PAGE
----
Picture this: you’ve just been asked to take part in something that you really couldn’t get involved in right now. You’ve looked at your schedule, and you really don’t have the time, or maybe even the inclination and so you’ve said, ‘no.’ That’s it, end of the story, right?
Sadly, that’s not always the case. We’ve all been there, in the situation where you’ve given your answer, and the person you’re talking to has taken that to mean you need to be convinced. So they ask again. And again. Chances are they might have even wear you down until finally you’ve said ‘yes’ just to get them to go away. What can you do?
The trick is to make your ‘no’ mean ‘NO’ the first time you said it.
This won’t come naturally, so you will need to practice. Body language and tone of voice are important when letting saying no. The first step is to be aware of how you present yourself. Are your lips saying ‘no’ but the rest of you waffling off into an attitude that says you can be convinced to say ‘yes’?
- Start with good posture. Stand up straight, square your shoulders, look the speaker in the eye and say, “No.” You want to show confidence without being overbearing.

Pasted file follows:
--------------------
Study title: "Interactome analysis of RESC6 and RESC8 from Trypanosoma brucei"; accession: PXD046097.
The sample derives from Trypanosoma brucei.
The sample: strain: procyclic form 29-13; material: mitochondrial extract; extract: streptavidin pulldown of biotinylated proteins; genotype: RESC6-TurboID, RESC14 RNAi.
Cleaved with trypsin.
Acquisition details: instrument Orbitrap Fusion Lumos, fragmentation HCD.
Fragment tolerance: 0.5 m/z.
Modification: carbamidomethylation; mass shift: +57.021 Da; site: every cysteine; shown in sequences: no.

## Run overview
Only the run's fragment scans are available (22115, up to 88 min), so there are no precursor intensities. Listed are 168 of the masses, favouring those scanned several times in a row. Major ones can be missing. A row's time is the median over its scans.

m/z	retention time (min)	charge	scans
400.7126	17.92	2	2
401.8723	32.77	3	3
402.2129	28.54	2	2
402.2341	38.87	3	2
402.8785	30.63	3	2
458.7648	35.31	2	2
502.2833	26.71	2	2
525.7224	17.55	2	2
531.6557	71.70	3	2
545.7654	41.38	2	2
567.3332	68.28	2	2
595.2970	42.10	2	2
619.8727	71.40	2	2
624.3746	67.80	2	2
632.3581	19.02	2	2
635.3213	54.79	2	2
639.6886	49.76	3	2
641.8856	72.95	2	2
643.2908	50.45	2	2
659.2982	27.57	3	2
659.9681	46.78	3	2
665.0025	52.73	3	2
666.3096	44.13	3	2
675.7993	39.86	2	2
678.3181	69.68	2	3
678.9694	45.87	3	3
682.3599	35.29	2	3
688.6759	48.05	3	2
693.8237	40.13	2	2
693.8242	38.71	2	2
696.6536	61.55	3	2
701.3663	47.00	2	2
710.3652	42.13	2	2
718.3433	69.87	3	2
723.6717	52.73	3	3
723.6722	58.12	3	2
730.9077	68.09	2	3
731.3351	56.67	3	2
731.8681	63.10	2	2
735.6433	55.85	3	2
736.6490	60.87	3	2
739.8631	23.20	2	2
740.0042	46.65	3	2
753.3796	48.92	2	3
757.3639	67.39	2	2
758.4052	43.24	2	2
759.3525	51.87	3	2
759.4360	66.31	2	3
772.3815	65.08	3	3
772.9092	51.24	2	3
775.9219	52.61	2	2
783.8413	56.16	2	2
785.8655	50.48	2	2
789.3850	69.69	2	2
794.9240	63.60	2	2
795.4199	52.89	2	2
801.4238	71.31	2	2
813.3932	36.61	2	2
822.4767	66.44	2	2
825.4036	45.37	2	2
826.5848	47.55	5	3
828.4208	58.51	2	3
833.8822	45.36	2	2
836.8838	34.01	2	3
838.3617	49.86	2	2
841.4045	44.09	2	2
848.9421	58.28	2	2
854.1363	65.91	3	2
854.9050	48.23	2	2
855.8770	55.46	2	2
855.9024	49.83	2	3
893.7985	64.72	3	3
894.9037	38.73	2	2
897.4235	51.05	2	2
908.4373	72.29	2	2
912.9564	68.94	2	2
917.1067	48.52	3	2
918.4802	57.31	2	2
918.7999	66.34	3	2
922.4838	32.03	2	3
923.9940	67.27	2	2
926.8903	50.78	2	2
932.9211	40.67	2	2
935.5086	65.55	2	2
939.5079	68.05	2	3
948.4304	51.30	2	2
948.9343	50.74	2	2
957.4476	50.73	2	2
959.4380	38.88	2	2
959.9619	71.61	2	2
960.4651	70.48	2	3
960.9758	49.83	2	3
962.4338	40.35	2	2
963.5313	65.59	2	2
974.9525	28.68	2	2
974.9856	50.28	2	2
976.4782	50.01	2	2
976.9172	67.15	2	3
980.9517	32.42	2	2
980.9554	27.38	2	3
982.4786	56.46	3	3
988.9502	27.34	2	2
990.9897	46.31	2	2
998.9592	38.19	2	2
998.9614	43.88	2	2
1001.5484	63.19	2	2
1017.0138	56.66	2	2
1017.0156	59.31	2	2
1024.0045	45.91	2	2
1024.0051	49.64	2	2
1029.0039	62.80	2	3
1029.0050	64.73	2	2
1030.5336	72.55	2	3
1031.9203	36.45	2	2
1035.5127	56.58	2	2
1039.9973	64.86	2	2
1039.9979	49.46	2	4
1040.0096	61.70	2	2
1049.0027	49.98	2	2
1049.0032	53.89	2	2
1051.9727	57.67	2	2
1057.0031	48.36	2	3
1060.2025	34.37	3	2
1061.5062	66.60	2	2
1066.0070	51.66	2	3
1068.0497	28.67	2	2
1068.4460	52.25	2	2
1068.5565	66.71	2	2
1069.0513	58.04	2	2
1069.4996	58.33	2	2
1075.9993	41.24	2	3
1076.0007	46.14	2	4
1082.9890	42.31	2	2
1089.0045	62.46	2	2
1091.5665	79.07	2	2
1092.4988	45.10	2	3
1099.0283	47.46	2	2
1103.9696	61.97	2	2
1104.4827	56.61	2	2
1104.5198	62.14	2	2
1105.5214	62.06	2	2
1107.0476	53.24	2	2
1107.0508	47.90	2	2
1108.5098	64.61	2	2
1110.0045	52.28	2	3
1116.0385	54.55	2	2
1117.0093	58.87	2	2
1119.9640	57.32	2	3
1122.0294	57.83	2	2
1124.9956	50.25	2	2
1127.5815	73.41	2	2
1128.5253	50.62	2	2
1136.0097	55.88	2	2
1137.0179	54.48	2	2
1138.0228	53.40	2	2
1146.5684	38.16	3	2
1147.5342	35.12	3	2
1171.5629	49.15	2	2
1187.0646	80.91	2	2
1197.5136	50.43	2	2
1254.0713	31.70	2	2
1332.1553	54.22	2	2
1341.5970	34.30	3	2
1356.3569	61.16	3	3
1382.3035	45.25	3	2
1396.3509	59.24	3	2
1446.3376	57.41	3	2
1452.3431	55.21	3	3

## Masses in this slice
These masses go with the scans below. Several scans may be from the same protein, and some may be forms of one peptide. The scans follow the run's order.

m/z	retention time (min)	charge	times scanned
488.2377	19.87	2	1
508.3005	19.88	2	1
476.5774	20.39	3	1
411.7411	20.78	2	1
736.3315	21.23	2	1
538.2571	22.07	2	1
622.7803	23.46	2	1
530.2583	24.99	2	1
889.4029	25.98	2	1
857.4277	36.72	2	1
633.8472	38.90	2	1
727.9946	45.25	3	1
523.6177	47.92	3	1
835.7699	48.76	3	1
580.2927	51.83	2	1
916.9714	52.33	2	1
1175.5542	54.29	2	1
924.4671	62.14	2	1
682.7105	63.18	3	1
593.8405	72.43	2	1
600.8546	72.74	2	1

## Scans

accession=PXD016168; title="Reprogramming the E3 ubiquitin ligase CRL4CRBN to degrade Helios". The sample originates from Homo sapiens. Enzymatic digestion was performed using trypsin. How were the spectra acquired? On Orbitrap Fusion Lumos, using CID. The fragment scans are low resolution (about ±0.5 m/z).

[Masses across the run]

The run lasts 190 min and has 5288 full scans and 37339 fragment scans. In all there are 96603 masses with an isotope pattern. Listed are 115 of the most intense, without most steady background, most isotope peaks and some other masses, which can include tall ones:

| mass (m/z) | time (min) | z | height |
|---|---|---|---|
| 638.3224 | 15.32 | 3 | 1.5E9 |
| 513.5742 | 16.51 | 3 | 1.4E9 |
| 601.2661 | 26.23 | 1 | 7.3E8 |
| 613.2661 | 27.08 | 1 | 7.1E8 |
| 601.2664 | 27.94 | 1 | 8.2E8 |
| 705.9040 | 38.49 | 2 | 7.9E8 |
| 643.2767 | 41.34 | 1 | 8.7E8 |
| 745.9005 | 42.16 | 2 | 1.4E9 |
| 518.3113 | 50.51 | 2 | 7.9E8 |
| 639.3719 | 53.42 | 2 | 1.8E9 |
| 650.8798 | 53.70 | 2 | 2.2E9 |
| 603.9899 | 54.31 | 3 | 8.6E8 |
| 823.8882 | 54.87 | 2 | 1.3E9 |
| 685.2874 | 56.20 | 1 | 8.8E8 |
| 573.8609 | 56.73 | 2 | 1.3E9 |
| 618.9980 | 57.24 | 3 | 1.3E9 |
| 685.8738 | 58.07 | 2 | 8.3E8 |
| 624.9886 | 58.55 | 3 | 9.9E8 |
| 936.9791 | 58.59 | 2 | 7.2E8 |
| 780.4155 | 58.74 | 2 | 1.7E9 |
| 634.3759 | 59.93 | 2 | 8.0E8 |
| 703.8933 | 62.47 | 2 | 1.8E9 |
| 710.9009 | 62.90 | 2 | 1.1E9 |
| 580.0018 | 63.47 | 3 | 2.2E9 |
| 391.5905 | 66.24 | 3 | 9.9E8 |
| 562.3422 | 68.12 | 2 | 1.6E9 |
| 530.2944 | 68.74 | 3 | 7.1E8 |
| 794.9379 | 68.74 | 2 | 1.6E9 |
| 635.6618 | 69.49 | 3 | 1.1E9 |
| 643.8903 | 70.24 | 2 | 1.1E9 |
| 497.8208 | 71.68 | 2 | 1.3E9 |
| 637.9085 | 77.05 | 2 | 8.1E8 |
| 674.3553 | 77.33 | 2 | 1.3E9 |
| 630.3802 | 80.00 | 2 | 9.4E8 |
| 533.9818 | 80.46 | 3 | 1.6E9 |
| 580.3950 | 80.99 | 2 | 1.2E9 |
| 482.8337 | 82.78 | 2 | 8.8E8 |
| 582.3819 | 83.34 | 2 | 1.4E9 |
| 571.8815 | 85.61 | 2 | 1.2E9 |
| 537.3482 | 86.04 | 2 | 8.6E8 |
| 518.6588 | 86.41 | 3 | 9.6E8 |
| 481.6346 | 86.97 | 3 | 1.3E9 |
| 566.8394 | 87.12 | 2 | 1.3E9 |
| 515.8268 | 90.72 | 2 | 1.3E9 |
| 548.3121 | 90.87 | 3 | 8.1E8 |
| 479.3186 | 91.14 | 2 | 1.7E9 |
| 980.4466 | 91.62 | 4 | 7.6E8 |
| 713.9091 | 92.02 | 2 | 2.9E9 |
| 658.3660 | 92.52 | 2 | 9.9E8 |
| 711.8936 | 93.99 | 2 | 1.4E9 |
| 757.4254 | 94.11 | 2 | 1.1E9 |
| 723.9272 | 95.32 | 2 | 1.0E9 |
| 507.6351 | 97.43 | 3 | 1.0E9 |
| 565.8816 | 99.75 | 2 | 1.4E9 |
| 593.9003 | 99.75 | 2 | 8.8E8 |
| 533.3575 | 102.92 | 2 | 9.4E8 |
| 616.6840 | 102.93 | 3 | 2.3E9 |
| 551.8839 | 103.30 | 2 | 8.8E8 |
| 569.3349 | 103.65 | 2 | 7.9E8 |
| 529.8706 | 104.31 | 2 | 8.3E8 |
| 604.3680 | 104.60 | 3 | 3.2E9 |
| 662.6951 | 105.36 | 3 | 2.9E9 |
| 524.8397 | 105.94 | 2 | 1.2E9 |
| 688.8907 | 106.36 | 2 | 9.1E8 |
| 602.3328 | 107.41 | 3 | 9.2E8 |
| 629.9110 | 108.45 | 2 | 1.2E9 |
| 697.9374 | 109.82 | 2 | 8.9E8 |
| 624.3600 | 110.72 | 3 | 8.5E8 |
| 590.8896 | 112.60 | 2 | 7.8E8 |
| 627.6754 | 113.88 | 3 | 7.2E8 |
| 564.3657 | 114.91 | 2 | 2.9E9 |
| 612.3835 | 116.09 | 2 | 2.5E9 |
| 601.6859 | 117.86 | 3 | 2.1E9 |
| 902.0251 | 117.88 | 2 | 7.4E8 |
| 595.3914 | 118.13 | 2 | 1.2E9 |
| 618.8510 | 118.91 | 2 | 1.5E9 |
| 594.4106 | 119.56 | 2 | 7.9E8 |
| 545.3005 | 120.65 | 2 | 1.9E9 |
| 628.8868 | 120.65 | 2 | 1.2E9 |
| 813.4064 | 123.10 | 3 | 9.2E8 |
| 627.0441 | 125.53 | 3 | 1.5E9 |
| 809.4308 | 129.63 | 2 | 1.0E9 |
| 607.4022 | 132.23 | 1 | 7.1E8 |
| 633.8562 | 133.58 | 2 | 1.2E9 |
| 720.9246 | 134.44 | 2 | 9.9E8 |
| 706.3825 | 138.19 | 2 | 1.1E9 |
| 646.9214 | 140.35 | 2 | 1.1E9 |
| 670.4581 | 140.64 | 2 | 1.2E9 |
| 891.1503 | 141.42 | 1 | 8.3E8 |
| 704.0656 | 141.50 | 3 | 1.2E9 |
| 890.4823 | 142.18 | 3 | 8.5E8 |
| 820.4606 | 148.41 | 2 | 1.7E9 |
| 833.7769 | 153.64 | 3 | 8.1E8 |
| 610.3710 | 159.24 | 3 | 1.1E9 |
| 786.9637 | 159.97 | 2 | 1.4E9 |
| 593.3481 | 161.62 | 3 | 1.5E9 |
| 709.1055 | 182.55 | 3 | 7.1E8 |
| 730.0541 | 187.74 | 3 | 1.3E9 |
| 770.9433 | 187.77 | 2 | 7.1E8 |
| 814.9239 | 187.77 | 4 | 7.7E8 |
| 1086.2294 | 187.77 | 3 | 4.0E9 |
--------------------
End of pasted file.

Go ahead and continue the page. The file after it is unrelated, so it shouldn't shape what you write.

- How was your tone of voice? Did the word come out weak and sounding something like a question? No? You want to speak firmly, without shouting. Sound like you mean it.
- What words did you use? If you started with an apology, you’re already taking a weaker stance. There are no apologies necessary, just say ‘no.’ End of story.
- Mind your manners. Just because you’re saying, ‘no’ doesn’t mean you have to be a jerk about it. Thank the person for asking you. You might even find something nice to say about the project. For example, you might say, “That sounds really interesting. I really can’t, but thank you so much for asking.”
- But be sincere. Nothing rings false more than fake flattery. It might be you have no interest in their project at all. In this case, it’s better to go with the adage we were raised on – “If you can’t say anything nice, don’t say anything at all.” Here a simple, “No thank you.” will suffice.
- Don’t lie. There’s nothing worse than running into the person at the mall that you lied to telling them you couldn’t do what they asked because you would be out of town. Don’t be that person. Honesty really is the best policy.
Above all – be true to yourself. Know what you want. Know your limitations. If it’s in your best interest to say ‘no’ to something, the rest should just fall into place.
Guard your time and your commitments. There’s nothing wrong with saying ‘no’ when you need to. If you know that much, your own self-confidence will carry you through, and the rest of the world will likewise learn to respect your decisions.